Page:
21 Articles
1 / 1
6

Bill authored by Markey would also strengthen drivers' privacy rights

Two days after saying automakers have little clue how to safeguard their cars from cyber attacks, US Senator Ed Markey has proposed legislation that would compel car companies to fix security holes.

14

But Older Drivers Nearly Twice As Resistant As Younger Ones

Interested in savings as much as 30 percent off your insurance premiums? Safe drivers can do so, if they're willing to share their personal driving data.

7

Critics Say New Measures Don't Go Far Enough In Securing Information

"Automakers believe that strong consumer data privacy protections are essential to maintaining the trust of our customers." – Mitch Bainwol

1

Technically speaking, Audi's R18 E-Tron Quattro is quite technical. The German automaker says the diesel-hybrid is the "most complex race car" it's ever created. And we'll take their word for it.

25

The federal government's plan to build a nationwide database of information culled from license-plate scanners has been canceled. Officials from the Department of Homeland Security quickly reversed course on the proposed project late Wednesday, saying top officials within the department and the U.S. Immigration and Customs Enforcement agency were unaware of it.

6

Spokesperson says solicitation was published without knowledge of top officials

One day after its plans to create a massive database of information collected from license-plate scanners became widely known, the Department of Homeland Security scuttled the project.

38

Privacy advocates worry about such detailed data collection

The Department of Homeland Security wants to build a massive database of information collected from license-plate scanners across the country.

6

Privacy advocates fear how such information may be used, new report says

Automakers are obtaining location data through real-time navigation functions and other on-board location services and storing it for varying lengths of time. They need to provide motorists with more information on how and why they're collecting and sharing data, according to a report released Monday.

16

It's a dang shame that the Pontiac Firebird used in the 1980s TV show "Knight Rider" wasn't electric. Otherwise, that creepy voice would've had a lot more to tell the Hasslehoff.

150

Insurance companies are using driver behavior data to determine which drivers are the safest

Insurance companies have been using tracking devices to monitor driver behavior for a couple of years, and have learned that there are three things you might be doing that could indicate you're a higher-risk customer (and, sadly, will have to pay more that safer drivers for your insurance.)

17

This isn't your father's electric vehicle. In fact, it belongs, in part, to "Ma Bell."

6

Connected cars are slowly but surely becoming more commonplace, mirroring the smartphone takeover of the mobile communications market, albeit at a much slower pace. But as we get more and more connected vehicles on the road, the ability of companies to take advantage of the accumulated data becomes greater and greater.

20

The House that Gates Built has teamed up with the Volkswagen Group to develop the next generation of automotive information and entertainment delivery strategies.

1

At the beginning of this year, Los Angeles and Shanghai became part of an electric vehicle data sharing agreement between the U.S. Department of Energy and China's Ministry of Science and Technology. The information to be shared is related to electric vehicle (EV) usage such as where drivers take their vehicles and what their charging patterns are. The goal of the partnership is to grow the EV industries in both countries.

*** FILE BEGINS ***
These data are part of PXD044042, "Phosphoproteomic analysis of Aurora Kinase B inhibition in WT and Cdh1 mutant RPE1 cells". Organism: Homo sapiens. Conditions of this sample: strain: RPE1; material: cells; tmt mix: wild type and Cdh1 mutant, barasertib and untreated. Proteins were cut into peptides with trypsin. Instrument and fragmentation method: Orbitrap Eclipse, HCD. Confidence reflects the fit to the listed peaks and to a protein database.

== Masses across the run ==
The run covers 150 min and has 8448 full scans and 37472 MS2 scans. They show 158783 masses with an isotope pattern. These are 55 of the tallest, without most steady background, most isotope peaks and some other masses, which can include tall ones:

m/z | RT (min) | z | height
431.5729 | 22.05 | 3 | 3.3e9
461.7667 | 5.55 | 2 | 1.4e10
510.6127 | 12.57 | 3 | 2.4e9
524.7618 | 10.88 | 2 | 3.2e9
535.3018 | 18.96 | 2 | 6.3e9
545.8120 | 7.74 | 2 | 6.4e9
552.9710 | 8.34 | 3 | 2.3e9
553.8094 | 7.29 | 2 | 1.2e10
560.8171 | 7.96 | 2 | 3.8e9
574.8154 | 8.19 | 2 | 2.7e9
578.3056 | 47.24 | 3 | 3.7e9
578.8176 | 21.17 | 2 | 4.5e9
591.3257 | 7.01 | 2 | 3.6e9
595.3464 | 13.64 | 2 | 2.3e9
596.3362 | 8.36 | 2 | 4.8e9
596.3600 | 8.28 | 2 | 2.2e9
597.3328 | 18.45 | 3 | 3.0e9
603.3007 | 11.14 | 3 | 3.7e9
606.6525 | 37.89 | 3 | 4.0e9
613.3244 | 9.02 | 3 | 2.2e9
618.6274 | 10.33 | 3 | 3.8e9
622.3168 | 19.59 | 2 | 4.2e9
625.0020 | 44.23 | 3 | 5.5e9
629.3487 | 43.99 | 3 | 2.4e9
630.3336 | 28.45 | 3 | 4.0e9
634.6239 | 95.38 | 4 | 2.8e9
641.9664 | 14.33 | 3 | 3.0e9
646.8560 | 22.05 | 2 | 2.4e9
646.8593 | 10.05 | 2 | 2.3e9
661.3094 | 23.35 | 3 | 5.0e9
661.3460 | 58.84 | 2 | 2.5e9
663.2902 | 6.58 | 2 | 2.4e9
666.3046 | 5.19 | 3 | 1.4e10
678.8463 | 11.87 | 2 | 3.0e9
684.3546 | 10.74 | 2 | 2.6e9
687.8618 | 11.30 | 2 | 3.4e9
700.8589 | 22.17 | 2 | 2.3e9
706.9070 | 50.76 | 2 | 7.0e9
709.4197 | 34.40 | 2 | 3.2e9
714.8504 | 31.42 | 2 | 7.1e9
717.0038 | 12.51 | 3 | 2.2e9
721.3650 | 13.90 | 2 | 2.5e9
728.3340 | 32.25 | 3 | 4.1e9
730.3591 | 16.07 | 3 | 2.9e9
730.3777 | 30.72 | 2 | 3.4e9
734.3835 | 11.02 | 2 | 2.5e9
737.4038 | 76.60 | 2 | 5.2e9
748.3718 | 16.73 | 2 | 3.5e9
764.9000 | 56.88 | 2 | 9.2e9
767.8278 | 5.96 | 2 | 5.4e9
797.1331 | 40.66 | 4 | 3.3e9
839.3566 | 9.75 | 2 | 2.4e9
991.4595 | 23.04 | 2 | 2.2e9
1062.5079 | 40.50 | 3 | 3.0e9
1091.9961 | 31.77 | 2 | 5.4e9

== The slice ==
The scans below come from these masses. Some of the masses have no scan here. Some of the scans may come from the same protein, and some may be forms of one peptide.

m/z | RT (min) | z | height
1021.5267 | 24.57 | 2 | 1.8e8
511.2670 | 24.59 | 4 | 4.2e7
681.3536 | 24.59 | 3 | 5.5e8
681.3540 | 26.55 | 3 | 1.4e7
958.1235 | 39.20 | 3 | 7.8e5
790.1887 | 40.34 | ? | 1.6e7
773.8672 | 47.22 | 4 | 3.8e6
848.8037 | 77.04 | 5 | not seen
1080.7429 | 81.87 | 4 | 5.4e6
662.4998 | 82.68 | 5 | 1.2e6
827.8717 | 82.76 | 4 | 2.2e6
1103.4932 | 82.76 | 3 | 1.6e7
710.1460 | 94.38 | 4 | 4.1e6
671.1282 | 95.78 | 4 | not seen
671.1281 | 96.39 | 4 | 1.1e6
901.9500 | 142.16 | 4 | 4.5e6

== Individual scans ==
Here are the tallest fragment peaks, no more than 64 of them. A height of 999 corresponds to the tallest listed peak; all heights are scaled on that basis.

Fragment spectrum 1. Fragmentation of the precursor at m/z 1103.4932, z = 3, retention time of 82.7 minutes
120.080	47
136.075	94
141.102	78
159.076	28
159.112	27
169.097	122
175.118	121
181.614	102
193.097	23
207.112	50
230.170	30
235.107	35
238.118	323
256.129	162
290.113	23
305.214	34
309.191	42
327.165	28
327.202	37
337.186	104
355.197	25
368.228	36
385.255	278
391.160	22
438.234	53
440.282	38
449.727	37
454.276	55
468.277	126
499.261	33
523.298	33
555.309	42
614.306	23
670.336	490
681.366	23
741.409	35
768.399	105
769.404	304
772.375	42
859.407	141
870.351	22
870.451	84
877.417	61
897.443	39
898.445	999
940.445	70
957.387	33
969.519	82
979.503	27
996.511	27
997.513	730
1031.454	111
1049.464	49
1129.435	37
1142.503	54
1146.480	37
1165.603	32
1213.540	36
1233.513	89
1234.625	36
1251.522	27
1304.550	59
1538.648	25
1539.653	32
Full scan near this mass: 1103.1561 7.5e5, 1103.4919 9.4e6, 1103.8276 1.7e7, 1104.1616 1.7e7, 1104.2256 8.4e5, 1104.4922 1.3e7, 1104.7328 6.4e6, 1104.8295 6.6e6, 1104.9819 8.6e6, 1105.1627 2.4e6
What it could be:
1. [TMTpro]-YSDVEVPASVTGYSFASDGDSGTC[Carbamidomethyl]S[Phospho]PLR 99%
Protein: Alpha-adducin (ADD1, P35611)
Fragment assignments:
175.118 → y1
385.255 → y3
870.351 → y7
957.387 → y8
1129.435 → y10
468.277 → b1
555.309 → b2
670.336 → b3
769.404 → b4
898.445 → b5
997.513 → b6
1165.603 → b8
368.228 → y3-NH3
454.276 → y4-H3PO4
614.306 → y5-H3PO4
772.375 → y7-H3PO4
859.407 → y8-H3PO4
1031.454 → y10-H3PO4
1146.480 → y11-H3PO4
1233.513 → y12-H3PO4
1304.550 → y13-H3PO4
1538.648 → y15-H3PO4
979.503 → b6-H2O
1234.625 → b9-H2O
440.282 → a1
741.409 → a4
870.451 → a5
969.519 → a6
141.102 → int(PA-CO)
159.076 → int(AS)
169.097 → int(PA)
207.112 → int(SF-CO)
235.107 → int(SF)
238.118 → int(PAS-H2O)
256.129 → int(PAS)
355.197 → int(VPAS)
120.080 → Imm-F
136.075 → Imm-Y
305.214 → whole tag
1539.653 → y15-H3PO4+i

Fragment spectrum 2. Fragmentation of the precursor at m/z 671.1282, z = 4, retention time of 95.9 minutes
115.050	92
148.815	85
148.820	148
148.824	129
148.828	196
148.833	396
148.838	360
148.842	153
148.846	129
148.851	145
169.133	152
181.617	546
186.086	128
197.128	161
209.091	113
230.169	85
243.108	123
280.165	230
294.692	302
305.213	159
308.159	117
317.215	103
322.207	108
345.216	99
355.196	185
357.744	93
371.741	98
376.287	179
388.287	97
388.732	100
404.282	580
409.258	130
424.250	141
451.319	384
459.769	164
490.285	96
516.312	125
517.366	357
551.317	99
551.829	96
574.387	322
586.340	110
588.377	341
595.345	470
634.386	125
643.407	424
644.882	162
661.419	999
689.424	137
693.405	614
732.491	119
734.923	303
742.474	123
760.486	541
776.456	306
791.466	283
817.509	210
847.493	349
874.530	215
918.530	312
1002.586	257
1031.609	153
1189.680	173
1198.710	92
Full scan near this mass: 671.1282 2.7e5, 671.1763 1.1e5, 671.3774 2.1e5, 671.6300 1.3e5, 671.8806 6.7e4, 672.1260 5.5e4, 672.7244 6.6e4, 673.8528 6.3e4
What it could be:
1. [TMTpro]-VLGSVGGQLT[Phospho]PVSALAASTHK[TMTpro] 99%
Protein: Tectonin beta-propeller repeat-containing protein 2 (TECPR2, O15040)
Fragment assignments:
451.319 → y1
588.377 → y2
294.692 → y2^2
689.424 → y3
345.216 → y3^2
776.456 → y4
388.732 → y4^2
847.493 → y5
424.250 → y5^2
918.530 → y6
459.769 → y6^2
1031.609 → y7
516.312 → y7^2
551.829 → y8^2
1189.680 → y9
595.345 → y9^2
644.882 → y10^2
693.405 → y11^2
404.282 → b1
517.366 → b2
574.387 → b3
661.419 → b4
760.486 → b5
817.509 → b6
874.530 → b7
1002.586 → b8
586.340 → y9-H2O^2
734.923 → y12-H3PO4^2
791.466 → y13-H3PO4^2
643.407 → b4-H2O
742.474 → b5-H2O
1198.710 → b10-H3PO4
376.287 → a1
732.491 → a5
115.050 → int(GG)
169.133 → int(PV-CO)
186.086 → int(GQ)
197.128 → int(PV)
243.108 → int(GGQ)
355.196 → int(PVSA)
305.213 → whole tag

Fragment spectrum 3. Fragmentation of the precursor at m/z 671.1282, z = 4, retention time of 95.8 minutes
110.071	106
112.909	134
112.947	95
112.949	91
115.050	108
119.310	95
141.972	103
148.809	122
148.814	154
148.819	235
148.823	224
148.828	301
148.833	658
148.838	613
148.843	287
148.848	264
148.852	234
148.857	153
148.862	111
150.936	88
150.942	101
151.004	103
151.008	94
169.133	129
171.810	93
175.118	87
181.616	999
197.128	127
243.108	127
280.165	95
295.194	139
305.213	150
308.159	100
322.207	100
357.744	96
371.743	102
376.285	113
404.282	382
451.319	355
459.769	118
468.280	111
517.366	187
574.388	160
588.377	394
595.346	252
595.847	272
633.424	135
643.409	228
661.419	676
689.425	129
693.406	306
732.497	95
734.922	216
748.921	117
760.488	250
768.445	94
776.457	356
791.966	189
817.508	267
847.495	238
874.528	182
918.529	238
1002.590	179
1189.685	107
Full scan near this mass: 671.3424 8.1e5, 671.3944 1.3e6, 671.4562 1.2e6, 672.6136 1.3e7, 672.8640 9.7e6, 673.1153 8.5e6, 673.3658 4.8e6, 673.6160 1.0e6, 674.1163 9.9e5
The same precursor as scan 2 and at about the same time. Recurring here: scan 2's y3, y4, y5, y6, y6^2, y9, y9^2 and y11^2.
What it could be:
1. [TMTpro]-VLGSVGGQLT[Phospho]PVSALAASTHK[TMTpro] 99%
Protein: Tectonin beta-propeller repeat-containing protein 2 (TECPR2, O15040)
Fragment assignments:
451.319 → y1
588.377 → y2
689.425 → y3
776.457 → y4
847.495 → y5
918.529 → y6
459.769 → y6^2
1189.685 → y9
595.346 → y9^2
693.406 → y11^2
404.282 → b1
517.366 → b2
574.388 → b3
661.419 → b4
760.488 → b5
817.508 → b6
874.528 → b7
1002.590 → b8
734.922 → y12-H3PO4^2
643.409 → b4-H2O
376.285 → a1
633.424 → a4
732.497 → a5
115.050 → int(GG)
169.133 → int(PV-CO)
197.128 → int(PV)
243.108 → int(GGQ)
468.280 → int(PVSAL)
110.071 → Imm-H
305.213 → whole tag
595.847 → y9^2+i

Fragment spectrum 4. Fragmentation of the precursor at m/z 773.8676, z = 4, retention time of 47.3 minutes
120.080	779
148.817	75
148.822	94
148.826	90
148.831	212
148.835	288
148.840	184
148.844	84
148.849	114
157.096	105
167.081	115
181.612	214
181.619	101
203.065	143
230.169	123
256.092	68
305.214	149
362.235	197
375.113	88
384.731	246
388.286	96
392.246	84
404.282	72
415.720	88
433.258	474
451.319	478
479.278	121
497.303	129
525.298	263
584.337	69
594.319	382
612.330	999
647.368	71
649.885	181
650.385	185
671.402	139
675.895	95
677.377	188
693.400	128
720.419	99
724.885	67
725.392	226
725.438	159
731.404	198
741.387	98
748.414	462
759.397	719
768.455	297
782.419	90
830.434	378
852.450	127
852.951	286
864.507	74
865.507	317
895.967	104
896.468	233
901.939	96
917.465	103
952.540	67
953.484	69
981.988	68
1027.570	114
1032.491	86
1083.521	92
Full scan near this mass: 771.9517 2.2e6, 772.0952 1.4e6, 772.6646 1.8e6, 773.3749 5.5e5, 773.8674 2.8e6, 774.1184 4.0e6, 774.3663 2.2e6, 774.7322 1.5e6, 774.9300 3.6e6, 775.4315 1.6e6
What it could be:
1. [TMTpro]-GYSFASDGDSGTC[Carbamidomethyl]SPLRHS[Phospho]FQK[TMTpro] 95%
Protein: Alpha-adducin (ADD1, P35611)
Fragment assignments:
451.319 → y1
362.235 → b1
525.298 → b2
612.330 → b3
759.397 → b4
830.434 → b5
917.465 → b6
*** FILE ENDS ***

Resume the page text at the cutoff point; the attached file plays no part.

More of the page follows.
2

The crew from TabletMonsters inadvertently discovered that tethering a WiFi-only iPad 2 to an iPhone 4's data connection provides a GPS signal to the iPad. Nifty. But we wanted to know if it works with the original iPad.

9

Chronolyze software – Click above for high-res image gallery of screen shots

23

According to Cadillac's general sales manage Ed Peper, mid-size luxury crossovers like the SRX, Audi Q5, and Land Rover LR3 "are like 26 percent of the luxury market." Perhaps he should have phrased that "are still 26%," because an Edmunds chart reveals that the crossover luxury segment has taken a beating over the past two years, dropping 25% in overall volume among major models.

4

Okay folks, we're waiting to see the first hack that has gameplay running on the nav screen, so someone get on it! Cambridge, MA based WAAV has developed a new generation of cellular routers capable of delivering cellular internet at speeds comparable to DSL. Here's the important part, it'll do it in your car. That's better than cruising around neighborhoods with your laptop sniffing around for unsecured wireless networks. Besides, when you're using hijacked wireless, you can't drive around. Pub

1

Easily one of the coolest automotive sites on the 'net is Trackpedia.com, and the motorsports community continues to flesh out this wiki with telemetry data. Back when we last checked in six months ago, the site had data for only one track, but Trackpedia administrator Billy Newport recently alerted us to the fact that there is now information available for 21 tracks - including venues such as Mid-Ohio, Laguna Seca, and Buttonwillow. Included for most of these tracks is a speed-vs-segment map (s

2

A federal judge has declared that the public must have access to safety data from automotive OEMs and part manufacturers, even before a recall is officially announced. The ruling comes as the result of a suit filed by Public Citizen, which was claiming that manufacturers should not have blanket protection from Freedom of Information Act (FOIA) filings when it comes to the warranty claim data and other safety-related complaints that must be filed with the Department of Transportation.

1 / 1